The story includes an image from last weekend’s Pattaya rally.

(Emphasis mine.)

(Via @terryfrd)

Thai politics Thailand

NYT: In Rural Thailand, an Unappeased Opposition Bides Its Time

A story in yesterday’s NYT: In Rural Thailand, an Unappeased Opposition Bides Its Time:

In front of the charred ruins of the municipal hall here, a huge poster carries the photographs of 76 people being sought in an attack on the building three months ago, on the day the anti-government “red shirt” protests were crushed in Bangkok. Only 11 have been caught.

Scores of people are in hiding, many of them sheltered by a mostly sympathetic population. Scores more, arrested at the scene, are being held without bail.

Here in the heart of red shirt country, the government appears to have made little headway in calming or winning over its opponents, and the arrests and detentions illustrate the continuing divisions in the country.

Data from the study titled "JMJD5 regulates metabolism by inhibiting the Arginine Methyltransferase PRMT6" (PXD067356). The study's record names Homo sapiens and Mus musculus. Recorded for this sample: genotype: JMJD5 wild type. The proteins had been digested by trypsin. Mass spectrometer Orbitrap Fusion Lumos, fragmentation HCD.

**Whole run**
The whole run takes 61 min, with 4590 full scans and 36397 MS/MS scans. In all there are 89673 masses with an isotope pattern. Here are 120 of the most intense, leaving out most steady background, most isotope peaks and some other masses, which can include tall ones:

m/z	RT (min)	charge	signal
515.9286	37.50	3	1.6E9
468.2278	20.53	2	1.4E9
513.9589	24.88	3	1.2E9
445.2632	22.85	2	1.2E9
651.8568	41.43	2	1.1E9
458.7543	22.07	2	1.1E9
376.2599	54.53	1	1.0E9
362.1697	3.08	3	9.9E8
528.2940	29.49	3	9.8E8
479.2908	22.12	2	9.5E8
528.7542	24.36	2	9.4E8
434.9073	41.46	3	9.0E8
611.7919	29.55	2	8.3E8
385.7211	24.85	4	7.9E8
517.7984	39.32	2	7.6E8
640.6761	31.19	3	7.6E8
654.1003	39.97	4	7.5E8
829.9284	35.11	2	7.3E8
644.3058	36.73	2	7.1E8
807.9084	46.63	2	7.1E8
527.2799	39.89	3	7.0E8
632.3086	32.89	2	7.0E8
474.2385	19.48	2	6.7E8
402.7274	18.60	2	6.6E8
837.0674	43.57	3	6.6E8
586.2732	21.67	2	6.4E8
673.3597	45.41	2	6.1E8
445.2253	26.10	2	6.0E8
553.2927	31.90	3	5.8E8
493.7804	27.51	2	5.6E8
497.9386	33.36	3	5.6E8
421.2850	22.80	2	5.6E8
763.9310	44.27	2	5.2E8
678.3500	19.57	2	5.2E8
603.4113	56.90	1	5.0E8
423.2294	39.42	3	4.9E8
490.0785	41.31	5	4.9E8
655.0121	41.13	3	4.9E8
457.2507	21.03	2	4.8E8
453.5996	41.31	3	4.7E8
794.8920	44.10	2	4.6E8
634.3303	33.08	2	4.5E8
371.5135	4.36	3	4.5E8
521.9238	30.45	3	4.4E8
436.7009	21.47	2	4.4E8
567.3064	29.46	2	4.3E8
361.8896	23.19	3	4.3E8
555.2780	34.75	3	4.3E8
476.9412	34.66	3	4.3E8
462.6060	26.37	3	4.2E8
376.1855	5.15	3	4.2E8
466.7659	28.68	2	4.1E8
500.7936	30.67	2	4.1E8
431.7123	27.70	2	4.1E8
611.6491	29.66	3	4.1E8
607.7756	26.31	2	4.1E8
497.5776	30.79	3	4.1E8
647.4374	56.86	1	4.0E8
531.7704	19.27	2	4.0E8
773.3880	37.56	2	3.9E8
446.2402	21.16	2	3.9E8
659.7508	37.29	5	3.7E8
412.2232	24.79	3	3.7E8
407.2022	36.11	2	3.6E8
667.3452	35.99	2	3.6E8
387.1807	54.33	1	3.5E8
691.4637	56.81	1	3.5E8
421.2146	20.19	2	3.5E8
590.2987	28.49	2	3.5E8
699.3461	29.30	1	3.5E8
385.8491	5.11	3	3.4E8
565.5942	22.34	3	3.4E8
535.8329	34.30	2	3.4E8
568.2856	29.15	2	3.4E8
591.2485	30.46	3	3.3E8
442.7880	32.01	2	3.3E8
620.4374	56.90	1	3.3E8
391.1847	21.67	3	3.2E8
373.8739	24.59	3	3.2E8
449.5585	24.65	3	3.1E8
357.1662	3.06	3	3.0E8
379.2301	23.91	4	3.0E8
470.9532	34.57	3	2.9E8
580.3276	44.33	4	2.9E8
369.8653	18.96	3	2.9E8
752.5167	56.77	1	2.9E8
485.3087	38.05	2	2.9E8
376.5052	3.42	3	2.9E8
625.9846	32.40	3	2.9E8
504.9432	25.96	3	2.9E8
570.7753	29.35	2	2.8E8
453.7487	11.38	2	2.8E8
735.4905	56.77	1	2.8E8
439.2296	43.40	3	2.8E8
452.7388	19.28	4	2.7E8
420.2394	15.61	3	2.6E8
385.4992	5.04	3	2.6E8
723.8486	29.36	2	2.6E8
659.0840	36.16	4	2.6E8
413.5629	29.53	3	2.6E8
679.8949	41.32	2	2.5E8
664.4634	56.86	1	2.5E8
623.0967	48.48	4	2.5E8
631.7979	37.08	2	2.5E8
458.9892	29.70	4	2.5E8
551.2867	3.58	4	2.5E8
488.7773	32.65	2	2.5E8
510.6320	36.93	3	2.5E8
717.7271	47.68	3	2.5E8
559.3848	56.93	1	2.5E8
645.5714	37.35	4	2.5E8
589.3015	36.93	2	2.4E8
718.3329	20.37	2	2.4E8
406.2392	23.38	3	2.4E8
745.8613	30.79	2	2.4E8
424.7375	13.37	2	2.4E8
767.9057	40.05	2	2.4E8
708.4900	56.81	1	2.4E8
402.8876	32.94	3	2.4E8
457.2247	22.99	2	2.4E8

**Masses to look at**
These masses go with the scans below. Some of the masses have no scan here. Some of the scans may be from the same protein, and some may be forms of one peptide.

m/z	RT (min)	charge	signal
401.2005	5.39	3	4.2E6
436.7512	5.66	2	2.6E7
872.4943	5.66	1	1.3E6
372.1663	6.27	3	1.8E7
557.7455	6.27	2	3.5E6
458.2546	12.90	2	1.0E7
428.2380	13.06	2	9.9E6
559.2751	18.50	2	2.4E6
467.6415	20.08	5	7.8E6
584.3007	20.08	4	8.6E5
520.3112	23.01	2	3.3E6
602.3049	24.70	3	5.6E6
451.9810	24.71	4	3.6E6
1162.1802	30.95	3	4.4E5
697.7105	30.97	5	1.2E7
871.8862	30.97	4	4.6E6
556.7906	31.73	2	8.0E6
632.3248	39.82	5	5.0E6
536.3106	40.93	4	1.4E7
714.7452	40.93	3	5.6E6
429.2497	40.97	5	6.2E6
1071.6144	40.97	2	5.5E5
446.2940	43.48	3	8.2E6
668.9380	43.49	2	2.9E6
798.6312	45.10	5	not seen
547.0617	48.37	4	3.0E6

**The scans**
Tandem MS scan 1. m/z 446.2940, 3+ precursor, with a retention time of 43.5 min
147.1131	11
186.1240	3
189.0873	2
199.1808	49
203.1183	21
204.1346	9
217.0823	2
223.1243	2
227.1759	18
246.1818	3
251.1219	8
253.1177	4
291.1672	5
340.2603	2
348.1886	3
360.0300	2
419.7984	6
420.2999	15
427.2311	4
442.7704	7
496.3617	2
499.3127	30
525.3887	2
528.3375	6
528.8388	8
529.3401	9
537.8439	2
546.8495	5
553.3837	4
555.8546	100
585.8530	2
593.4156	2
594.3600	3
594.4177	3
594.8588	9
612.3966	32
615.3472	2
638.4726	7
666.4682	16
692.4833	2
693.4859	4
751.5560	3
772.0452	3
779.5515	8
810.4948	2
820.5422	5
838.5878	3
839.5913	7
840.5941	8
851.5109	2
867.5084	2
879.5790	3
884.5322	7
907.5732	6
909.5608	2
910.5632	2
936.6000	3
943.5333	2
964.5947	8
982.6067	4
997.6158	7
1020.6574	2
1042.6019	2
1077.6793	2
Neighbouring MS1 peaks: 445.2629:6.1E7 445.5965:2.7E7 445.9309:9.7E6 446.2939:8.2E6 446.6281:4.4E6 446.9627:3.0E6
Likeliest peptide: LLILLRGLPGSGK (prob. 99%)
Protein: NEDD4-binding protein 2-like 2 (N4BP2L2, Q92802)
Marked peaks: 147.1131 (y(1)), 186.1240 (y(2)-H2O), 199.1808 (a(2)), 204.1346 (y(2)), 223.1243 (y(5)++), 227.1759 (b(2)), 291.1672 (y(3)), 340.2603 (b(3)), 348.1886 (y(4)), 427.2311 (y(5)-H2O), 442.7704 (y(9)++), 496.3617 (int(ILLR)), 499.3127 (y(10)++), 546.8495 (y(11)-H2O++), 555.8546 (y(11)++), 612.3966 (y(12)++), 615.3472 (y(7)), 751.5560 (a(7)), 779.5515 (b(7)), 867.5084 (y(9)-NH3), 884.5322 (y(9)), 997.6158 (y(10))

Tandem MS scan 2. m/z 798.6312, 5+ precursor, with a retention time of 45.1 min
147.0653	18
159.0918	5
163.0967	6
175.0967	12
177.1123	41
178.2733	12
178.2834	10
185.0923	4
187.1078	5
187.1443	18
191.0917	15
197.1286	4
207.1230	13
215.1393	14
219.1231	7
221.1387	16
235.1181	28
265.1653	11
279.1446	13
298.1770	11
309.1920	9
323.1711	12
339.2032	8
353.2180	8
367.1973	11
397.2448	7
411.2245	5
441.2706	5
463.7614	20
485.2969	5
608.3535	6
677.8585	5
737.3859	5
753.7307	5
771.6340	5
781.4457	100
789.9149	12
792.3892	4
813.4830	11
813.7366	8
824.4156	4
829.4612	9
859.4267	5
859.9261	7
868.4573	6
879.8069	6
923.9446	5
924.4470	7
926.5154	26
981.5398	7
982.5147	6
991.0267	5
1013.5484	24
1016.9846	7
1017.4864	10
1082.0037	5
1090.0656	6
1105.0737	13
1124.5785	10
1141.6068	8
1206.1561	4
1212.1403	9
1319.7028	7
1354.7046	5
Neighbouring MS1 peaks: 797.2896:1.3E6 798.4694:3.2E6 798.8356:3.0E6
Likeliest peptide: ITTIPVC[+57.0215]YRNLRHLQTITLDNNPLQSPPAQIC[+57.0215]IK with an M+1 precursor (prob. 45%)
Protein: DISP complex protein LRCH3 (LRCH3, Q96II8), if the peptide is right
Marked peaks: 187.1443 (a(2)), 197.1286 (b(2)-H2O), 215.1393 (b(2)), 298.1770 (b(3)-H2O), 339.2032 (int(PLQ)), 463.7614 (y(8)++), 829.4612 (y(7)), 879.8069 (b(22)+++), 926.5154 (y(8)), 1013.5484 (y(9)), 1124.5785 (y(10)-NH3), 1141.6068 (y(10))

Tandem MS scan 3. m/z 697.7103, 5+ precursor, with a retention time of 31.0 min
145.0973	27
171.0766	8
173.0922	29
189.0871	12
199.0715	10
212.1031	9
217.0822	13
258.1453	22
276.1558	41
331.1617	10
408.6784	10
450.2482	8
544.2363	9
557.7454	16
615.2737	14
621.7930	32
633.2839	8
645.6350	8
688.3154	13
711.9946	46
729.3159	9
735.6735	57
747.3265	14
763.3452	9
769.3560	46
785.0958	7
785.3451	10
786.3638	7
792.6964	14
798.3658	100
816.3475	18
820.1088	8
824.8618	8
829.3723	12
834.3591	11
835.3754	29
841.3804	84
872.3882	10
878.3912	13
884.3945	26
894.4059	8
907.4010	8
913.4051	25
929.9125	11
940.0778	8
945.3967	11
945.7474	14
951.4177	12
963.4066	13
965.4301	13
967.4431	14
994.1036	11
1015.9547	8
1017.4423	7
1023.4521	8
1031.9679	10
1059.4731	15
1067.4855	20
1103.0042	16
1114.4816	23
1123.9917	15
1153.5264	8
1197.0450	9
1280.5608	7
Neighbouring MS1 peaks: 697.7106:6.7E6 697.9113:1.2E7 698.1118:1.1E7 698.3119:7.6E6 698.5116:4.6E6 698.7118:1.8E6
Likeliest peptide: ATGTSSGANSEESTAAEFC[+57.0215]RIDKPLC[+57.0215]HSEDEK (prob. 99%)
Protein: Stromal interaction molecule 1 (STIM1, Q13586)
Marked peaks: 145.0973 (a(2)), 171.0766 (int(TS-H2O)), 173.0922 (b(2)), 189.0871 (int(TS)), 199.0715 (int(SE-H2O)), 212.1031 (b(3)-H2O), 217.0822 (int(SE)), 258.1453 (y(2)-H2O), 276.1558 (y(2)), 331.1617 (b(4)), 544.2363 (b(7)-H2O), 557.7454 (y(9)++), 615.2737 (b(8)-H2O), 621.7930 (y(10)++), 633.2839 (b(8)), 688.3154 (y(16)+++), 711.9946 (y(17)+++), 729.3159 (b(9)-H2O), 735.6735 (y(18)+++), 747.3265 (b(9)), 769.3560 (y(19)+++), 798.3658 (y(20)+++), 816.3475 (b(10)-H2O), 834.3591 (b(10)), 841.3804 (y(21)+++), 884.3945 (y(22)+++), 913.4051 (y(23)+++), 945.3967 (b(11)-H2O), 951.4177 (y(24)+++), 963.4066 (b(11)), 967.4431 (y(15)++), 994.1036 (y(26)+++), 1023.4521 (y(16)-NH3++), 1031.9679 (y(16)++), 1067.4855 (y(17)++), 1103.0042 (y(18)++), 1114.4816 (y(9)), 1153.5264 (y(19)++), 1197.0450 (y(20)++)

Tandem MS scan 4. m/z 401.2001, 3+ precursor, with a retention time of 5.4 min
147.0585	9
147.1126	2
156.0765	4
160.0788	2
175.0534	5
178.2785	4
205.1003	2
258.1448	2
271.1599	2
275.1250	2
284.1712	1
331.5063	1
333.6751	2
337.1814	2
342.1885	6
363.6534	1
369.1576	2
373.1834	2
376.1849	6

Worth a read.

Thai politics Thailand

Bangkok Post: Bout says MP asked how to take down Thaksin plane

Today’s Bangkok Post: Bout says MP asked how to take down Thaksin plane:


Russian arms dealer Viktor Bout has confirmed that Sirichoke Sopha, a close aide to Prime Minister Abhisit Vejjajiva, met him to make inquiries into how ousted premier Thaksin Shinawatra’s plane could be brought down.

He also alleged that the MP made inquiries into whether Thaksin was involved in arms smuggling.

Mr Bout’s wife, Alla, read his statement yesterday during a press conference in Bangkok in which he proclaimed his innocence and elaborated on his discussions with Mr Sirichoke on April 15 at Bang Kwang Central Prison.

Mr Bout said no tape recording had been made of the conversation.